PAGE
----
Flu, Korea News, Emojis, More: Monday Afternoon Buzz, February 20, 2017


A new Web site provides information on flu activity around the US. “When you enter a zip code on, it shows where the flu level is in your county, breaks it down by age group based on real-time data from local physicians and helps connect you with nearby doctors.” It told me the flu activity was high in this county, which based on all the people taking off work I would have guessed…

The (South) Korea National Library has launched an archive of pre-1950 Korea news. “The ‘Korea Newspaper Archive’ has about 192 million articles from 70 newspapers.” The article I’m linking to, in the Korea Times, is very sparse. I went to the Korea National Library at , and while I did get a warning for the security certificate, I was also able to find the newspaper archive in the library’s full text holdings – the Korea National Library has an excellent English interface. (All the newspapers I found were in Korean.)


Search Engine Land: Google brings back emojis in the search results snippets for relevant queries. “Google has confirmed with Search Engine Land that they have brought the ability for emojis to be displayed in the search results listing page. In June 2015, Google removed emojis from showing up in the results after promising to disable them over webmaster abuse.”

BetaNews: Google Home gets shop-by-voice. What could POSSIBLY go wrong? “One alternative to Amazon’s solution is Google Home. The search-giant’s device is essentially the same concept as Echo — an always-listening assistant ready to serve you. Today, Google announces that its assistant-focused device is gaining a really great new feature — shopping. Consumers can leverage their voices to buy goods — no need to go to their laptop or smartphone.”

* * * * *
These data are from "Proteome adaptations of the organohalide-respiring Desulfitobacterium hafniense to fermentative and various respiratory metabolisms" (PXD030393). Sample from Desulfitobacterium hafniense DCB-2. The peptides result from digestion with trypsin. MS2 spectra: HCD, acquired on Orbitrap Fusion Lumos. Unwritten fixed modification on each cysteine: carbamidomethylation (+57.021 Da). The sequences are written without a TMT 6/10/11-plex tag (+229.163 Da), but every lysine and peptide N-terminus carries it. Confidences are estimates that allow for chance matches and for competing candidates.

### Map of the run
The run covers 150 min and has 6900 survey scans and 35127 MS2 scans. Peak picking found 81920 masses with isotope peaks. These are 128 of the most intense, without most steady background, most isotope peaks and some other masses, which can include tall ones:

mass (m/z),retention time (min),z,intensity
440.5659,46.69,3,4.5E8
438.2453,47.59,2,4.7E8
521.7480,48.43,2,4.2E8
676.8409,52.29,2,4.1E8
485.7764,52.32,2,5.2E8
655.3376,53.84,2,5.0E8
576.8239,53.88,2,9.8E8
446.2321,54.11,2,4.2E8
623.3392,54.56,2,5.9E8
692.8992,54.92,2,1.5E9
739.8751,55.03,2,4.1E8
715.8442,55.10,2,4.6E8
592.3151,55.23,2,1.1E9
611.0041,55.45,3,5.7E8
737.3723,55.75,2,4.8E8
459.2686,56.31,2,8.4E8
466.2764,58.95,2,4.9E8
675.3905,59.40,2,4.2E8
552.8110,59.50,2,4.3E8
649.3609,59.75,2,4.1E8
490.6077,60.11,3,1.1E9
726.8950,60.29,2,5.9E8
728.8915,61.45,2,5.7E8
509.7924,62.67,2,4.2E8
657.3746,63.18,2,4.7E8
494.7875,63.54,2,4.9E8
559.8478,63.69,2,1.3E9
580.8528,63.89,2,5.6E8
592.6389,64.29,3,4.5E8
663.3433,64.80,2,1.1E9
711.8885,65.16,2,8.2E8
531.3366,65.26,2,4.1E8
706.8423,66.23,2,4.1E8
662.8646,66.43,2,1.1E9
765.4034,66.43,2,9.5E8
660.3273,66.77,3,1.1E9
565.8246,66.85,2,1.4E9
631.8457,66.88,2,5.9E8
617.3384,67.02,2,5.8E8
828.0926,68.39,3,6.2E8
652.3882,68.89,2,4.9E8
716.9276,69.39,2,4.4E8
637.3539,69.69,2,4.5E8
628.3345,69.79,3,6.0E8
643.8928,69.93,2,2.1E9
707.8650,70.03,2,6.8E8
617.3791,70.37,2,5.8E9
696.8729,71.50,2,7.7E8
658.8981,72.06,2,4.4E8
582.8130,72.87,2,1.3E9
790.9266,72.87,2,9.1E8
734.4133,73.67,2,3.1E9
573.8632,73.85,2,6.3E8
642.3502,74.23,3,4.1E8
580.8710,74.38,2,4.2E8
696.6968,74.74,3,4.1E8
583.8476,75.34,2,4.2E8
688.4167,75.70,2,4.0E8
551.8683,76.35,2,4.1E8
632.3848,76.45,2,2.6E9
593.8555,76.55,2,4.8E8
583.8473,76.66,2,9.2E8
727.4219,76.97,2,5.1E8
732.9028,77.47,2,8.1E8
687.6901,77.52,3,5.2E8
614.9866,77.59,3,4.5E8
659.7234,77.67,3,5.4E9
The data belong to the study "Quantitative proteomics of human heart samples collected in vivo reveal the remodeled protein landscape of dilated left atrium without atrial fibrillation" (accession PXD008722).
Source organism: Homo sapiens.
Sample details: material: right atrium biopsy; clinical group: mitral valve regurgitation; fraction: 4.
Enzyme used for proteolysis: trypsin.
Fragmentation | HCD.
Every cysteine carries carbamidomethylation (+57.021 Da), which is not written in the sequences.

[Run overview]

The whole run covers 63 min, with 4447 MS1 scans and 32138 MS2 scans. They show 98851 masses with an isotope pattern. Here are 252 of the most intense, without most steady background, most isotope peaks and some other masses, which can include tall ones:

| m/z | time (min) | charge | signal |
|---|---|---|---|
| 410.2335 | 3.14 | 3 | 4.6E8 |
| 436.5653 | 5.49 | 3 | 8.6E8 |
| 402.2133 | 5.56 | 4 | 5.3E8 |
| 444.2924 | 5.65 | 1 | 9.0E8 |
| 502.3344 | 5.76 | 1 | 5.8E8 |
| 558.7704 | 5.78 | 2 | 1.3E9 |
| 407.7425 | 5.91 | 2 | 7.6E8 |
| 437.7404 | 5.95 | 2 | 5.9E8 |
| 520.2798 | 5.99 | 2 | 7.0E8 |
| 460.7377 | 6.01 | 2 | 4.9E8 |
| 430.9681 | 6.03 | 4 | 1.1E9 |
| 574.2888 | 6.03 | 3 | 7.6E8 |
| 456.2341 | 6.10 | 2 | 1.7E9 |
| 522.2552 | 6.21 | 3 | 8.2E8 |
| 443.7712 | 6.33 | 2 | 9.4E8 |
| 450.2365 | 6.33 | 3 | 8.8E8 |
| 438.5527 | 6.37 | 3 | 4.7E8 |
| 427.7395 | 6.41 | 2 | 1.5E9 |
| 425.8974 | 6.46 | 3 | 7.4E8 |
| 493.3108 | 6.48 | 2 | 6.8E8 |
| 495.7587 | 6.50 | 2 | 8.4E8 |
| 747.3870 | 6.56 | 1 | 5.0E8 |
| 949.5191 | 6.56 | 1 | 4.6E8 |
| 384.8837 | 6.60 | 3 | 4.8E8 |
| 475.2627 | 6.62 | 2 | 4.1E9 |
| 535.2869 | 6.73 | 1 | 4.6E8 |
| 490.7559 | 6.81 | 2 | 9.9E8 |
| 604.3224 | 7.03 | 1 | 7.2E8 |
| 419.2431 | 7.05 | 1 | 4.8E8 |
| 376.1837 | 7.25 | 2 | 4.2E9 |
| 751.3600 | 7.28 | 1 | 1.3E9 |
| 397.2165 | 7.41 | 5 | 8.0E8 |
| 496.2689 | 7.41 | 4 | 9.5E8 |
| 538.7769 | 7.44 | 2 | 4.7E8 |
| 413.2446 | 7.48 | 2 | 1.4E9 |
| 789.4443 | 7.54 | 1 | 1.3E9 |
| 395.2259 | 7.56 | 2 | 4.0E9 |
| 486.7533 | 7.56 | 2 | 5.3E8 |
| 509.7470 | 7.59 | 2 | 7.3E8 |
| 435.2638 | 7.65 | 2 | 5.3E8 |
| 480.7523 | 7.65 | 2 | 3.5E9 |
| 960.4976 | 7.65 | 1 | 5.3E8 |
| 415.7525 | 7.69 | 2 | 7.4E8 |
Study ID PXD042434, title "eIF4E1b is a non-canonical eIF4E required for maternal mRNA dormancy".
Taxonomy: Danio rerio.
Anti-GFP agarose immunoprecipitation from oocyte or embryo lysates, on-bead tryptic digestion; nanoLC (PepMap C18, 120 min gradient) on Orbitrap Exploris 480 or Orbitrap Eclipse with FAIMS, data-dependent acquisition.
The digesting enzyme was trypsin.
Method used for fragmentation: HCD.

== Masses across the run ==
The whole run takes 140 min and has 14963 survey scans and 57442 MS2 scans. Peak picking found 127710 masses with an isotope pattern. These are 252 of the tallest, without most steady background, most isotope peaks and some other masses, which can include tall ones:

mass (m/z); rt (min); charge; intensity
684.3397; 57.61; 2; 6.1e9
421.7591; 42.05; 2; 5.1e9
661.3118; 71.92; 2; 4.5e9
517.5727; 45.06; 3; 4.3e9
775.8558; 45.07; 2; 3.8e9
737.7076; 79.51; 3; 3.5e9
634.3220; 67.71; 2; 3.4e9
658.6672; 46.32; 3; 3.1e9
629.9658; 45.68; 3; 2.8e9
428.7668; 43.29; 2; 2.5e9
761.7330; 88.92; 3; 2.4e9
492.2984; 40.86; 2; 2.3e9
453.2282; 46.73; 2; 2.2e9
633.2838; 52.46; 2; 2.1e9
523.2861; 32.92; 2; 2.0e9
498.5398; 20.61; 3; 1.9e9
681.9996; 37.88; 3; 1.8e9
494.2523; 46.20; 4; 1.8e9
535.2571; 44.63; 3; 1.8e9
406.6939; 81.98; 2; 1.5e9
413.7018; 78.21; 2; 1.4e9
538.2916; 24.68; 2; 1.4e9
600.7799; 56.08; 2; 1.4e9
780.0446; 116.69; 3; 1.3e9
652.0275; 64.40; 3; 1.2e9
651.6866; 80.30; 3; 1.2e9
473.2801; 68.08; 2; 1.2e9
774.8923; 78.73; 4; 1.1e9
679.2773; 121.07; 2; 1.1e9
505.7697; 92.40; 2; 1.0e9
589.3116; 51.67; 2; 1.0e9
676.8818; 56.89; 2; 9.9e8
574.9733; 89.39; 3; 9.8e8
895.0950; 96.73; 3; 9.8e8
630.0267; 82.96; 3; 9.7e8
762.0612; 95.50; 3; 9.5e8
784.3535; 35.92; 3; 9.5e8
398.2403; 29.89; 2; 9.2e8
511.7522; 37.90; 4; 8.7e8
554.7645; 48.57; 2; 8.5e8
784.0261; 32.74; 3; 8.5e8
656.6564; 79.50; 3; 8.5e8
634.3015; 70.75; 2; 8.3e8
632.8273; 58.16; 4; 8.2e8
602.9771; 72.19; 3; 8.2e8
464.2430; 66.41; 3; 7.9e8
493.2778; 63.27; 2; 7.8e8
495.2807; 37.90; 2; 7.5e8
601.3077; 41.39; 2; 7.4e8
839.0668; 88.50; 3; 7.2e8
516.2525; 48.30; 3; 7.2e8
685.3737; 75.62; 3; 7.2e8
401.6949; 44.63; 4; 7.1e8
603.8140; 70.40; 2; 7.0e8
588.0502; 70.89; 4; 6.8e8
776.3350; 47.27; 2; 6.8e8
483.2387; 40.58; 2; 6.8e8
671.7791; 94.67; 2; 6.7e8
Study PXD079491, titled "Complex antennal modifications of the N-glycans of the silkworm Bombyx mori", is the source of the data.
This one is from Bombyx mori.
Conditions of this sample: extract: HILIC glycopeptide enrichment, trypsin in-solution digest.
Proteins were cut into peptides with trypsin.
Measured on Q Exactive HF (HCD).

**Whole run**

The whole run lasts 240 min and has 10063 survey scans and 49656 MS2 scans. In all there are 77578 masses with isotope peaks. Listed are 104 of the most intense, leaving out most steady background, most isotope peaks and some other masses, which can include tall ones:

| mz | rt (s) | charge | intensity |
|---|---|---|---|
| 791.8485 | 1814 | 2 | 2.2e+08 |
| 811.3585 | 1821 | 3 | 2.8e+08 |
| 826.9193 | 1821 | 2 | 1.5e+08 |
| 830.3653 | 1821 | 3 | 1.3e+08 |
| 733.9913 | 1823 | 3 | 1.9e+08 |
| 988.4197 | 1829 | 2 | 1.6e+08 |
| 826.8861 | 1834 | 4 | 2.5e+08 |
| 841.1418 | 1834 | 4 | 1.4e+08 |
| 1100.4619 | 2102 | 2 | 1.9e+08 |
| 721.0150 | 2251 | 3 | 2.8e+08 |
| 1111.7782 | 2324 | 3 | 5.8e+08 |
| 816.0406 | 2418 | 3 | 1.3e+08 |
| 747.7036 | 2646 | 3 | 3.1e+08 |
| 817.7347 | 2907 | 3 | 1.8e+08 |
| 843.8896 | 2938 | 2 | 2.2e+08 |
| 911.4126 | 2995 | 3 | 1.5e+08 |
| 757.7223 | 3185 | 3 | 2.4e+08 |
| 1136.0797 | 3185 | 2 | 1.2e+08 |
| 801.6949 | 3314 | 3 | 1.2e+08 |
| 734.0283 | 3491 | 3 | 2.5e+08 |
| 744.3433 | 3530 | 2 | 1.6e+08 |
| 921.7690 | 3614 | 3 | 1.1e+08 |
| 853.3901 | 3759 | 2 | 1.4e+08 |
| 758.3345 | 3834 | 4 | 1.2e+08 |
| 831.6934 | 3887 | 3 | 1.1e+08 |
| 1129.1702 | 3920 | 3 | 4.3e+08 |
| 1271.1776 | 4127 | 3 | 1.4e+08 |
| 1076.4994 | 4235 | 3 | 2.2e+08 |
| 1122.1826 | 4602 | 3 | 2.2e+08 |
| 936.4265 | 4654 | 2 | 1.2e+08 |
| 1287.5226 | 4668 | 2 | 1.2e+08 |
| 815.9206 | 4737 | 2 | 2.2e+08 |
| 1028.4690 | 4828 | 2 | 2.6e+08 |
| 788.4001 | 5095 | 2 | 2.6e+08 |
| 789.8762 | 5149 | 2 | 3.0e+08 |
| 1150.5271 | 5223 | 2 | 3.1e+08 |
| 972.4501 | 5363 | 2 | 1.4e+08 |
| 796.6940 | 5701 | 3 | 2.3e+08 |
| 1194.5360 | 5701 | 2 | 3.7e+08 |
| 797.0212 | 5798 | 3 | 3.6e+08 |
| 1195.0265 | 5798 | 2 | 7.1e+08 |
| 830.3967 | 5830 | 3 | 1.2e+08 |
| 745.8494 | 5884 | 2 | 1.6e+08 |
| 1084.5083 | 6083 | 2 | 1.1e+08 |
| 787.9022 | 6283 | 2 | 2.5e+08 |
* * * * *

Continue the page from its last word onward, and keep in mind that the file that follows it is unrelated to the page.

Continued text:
Social Media Explorer: 4 Advanced Facebook Ad Hacks For Small Budgets. “I’m a huge fan of how easy Facebook has made it to advertise on their platform. You can create a campaign with zero experience and have it submitted to Facebook Ad Approvers within minutes. It’s truly a powerful time we live in. Want to know what’s not amazing? The fact that there are some incredibly profitable elements that 99% of Facebook Advertisers don’t know about.”


Boing Boing: Watching Wikipedia’s extinction event from a distance. “After being a major contributor for many years, I’ve cringed as Wikipedia slowly devolves like a dying coral reef. Today’s example is hemovanadin, an innocuous article deleted through a mix of vandalism, bots, and incompetent humans.”


TorrentFreak: Pirate Site With No Traffic Attracts 49m Mainly Bogus DMCA Notices. “It’s likely you’ve never heard of since the site has very little traffic. However, thanks to a bungling anti-piracy outfit, the site is now the second most complained about ‘pirate’ site on the Internet, with Google receiving more than 49 million notices in just over six months.”

From NPR: Banned In Germany: Kids’ Doll Is Labeled An Espionage Device. “It’s nice to have a friend who’s a good listener, but a doll called My Friend Cayla listens a little too well, according to German regulators who say the toy is essentially a stealthy espionage device that shares what it hears and is also vulnerable to takeover by third parties.”


From University at Buffalo: Is Your Big Data Messy? We’re Making an App for That. “The project, backed by a $2.7 million National Science Foundation grant, launched in January. Like Excel and other spreadsheet software, Vizier will allow users to interactively work with datasets. For example, it will help people explore, clean, curate and visualize data in meaningful ways, as well as spot errors and offer solutions. But unlike spreadsheet software, Vizier is intended for much larger datasets; it will be used to examine millions or billions of data points, as opposed to hundreds or thousands typically plugged into spreadsheet software.” Remembering the need to forget . “We are built to forget – it is a psychological necessity. But in a social media world that captures – and, more importantly, remembers – everything we say and do, forgetting is becoming a thing of the past. If we lose the ability to forget our past, we lose the ability to construct our own stories – a part of what it means to be human, warned one Western researcher.” Good afternoon, Internet…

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